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Full-Text Articles in Legal History

Property Rights In Land, Agricultural Capitalism, And The Relative Decline Of Pre-Industrial China, Taisu Zhang Feb 2011

Property Rights In Land, Agricultural Capitalism, And The Relative Decline Of Pre-Industrial China, Taisu Zhang

Student Scholarship Papers

Scholars have long debated how legal institutions influenced the economic development of societies and civilizations. This Article sheds new light on this debate by reexamining, from a legal perspective, a crucial segment of the Eighteenth and Nineteenth Century economic divergence between England and China: By 1700, English agriculture had become predominantly capitalist, reliant on “managerial” farms worked chiefly by hired labor. On the other hand, Chinese agriculture counterproductively remained household-based throughout the Qing and Republican eras.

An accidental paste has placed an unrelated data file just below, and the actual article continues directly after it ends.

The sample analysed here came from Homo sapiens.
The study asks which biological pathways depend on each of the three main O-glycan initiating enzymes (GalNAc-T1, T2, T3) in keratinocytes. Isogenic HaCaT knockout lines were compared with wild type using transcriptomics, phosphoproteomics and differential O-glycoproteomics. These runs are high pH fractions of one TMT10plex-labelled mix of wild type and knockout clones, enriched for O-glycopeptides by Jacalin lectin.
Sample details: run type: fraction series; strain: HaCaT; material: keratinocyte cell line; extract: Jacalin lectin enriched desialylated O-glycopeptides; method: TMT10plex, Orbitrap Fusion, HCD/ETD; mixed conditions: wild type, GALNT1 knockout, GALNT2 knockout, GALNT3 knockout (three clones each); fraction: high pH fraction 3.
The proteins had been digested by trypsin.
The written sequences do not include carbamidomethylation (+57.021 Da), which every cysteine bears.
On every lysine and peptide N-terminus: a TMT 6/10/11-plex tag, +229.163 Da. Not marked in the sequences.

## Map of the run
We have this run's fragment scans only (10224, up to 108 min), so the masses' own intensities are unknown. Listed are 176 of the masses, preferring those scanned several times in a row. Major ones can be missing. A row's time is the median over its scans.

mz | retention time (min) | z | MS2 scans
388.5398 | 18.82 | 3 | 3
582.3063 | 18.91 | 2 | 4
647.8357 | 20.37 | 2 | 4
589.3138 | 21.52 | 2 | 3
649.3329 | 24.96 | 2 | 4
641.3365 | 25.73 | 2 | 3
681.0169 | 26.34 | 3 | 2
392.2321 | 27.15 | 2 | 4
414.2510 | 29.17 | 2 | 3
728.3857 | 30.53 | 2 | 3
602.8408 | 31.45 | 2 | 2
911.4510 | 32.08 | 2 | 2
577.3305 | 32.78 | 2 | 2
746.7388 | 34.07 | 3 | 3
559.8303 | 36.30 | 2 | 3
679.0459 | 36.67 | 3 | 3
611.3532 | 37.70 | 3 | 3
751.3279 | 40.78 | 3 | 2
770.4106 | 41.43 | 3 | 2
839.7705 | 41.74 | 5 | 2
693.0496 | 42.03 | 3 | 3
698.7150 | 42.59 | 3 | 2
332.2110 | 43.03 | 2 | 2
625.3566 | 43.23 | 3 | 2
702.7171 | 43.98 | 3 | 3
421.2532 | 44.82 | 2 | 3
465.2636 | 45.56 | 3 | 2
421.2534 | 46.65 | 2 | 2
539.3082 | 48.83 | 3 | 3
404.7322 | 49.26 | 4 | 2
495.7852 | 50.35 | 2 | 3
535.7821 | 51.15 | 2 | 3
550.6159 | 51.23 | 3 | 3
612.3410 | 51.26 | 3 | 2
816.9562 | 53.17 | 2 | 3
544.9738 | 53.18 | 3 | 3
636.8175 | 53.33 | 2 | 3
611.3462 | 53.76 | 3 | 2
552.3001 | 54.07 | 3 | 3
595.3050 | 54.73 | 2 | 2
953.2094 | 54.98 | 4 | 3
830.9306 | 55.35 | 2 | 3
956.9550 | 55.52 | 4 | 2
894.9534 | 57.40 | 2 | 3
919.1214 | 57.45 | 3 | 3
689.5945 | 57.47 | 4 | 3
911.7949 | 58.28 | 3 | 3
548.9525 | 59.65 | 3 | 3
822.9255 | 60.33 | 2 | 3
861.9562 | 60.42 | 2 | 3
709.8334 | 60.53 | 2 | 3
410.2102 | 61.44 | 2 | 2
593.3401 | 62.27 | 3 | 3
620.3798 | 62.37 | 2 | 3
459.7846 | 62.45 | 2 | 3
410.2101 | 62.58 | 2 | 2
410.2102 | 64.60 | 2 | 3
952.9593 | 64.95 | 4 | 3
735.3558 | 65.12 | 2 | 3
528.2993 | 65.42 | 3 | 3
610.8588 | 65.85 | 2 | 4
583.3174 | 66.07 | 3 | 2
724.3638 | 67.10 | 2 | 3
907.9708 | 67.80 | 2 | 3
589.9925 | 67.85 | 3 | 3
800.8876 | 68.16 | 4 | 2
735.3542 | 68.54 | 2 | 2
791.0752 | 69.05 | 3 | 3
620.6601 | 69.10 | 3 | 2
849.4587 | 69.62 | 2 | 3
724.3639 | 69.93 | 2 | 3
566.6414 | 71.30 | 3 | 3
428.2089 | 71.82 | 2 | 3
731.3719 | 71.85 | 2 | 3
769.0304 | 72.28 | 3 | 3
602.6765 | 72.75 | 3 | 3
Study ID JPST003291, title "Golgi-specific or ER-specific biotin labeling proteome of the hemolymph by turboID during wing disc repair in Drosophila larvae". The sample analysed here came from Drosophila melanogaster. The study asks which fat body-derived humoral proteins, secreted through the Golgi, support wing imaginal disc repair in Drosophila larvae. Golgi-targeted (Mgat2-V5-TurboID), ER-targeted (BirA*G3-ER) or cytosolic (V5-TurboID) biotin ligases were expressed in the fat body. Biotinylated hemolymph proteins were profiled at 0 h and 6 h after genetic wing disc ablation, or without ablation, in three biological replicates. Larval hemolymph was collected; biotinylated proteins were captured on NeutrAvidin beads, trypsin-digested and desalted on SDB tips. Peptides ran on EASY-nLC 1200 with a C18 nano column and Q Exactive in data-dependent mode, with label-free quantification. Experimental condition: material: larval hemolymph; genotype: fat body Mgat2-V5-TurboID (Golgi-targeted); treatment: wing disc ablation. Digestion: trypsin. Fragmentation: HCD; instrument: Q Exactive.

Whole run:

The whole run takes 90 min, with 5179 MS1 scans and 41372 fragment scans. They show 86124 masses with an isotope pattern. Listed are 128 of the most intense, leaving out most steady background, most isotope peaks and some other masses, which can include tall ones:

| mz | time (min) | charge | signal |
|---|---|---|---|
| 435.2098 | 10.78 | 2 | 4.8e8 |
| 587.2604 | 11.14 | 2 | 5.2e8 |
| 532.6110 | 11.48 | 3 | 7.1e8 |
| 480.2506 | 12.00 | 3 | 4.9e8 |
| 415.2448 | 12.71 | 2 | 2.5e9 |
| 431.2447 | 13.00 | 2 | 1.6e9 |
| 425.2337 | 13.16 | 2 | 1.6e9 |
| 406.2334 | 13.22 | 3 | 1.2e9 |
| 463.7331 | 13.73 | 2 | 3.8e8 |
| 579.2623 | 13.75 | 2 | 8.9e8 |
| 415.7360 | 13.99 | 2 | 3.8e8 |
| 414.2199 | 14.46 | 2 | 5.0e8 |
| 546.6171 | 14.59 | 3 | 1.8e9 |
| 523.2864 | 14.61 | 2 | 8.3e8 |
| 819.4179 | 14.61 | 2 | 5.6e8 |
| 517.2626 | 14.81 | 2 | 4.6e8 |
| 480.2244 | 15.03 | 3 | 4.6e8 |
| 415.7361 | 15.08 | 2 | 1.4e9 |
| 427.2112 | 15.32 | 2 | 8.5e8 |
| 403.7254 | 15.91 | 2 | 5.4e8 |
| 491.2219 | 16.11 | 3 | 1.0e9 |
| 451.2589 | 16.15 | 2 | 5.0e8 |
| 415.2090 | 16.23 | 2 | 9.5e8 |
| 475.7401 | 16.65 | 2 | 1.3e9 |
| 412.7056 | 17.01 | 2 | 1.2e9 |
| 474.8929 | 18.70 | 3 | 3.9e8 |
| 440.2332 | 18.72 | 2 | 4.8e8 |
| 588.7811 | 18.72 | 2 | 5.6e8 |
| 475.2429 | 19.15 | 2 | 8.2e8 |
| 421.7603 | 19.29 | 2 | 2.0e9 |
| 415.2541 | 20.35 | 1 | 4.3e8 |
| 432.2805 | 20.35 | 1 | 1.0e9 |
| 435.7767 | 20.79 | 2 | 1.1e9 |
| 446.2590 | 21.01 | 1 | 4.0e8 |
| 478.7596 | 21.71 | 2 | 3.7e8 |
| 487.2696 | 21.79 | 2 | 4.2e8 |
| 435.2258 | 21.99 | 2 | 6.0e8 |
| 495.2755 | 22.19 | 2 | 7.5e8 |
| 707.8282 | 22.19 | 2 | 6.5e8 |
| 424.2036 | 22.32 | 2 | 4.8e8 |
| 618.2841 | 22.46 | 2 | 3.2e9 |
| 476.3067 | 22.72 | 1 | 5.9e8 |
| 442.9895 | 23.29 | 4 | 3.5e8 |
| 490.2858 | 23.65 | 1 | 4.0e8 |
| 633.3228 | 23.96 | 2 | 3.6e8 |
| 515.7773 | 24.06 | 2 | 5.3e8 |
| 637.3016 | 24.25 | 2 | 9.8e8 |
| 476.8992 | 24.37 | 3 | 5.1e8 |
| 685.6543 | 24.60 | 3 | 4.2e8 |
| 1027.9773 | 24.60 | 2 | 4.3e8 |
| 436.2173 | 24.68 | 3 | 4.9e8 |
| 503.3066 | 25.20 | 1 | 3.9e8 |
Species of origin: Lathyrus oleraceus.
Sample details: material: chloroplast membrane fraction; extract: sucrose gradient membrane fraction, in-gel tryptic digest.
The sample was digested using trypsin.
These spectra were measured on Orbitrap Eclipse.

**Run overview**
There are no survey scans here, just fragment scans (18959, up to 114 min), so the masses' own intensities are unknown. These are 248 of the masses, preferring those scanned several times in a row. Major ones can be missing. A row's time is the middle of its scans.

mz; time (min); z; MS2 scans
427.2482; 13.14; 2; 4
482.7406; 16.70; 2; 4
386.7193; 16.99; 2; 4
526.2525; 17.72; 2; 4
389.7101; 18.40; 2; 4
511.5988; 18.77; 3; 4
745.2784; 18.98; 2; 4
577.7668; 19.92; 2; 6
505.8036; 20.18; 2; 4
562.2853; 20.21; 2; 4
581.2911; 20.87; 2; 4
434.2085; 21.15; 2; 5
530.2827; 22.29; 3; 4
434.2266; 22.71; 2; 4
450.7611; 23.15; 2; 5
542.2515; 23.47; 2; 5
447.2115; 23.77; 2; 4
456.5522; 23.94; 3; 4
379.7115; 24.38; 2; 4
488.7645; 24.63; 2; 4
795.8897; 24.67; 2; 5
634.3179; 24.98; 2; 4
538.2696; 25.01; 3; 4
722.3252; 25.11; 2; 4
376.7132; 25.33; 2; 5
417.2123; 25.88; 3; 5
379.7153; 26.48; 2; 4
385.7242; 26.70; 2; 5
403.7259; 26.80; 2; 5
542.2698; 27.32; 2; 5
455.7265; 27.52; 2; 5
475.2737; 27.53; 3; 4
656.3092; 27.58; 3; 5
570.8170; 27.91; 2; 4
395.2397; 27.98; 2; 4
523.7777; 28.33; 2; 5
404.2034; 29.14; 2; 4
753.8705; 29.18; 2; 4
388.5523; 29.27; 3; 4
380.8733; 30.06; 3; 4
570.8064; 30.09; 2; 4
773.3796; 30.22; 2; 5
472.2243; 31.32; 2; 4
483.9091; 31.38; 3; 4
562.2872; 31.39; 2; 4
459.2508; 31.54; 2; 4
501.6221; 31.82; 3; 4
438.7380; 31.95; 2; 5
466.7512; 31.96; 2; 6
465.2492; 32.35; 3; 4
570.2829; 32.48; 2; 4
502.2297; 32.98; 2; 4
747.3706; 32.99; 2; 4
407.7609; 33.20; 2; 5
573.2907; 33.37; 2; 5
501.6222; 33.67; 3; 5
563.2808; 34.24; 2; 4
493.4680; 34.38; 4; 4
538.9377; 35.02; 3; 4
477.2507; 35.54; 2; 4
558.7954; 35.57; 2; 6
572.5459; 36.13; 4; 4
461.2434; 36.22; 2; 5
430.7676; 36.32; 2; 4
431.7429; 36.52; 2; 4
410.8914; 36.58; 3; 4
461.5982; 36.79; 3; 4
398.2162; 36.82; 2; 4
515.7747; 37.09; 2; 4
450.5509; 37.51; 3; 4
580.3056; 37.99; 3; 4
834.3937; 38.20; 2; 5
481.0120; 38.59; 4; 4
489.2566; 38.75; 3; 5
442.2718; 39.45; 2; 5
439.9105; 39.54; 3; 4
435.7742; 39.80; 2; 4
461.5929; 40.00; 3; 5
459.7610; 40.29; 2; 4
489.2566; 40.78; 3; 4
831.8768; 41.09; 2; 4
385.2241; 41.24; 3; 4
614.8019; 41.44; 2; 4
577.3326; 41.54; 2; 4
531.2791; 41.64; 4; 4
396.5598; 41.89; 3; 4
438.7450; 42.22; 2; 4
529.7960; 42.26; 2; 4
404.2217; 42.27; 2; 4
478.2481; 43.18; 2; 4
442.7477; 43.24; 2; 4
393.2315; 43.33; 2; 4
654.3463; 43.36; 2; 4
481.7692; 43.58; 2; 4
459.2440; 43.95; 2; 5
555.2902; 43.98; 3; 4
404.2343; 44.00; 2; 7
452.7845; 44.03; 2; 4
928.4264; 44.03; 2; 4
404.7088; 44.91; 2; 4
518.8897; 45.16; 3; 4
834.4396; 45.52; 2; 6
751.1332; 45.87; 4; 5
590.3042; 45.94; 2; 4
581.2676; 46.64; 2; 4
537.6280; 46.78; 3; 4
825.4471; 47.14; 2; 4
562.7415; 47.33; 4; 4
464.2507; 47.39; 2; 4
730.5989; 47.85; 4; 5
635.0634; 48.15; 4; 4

The explanation for this key agricultural divergence, which created multiple advantages for English proto-industry, lies in differences between Chinese and English property rights regimes ...


The Xinfang Phenomenon: Why The Chinese Prefer Administrative Petitioning Over Litigation, Taisu Zhang Aug 2008

The Xinfang Phenomenon: Why The Chinese Prefer Administrative Petitioning Over Litigation, Taisu Zhang

Student Scholarship Papers

In recent years, the Chinese public, when facing disputes with government officials, hav preferred a non-legal means of resolution, the Xinfang system, over litigation. Some scholars explain this by claiming that administrative litigation is less effective than Xinfang petitioning. Others argue that the Chinese have historically eschewed litigation and continue to do so habitually. This paper proposes a new explanation: Chinese have traditionally litigated administrative disputes, but only when legal procedure is not too adversarial and allows for the possibility of reconciliation through court-directed settlement. Since this possibility does not formally exist in modern Chinese administrative litigation, people tend to ...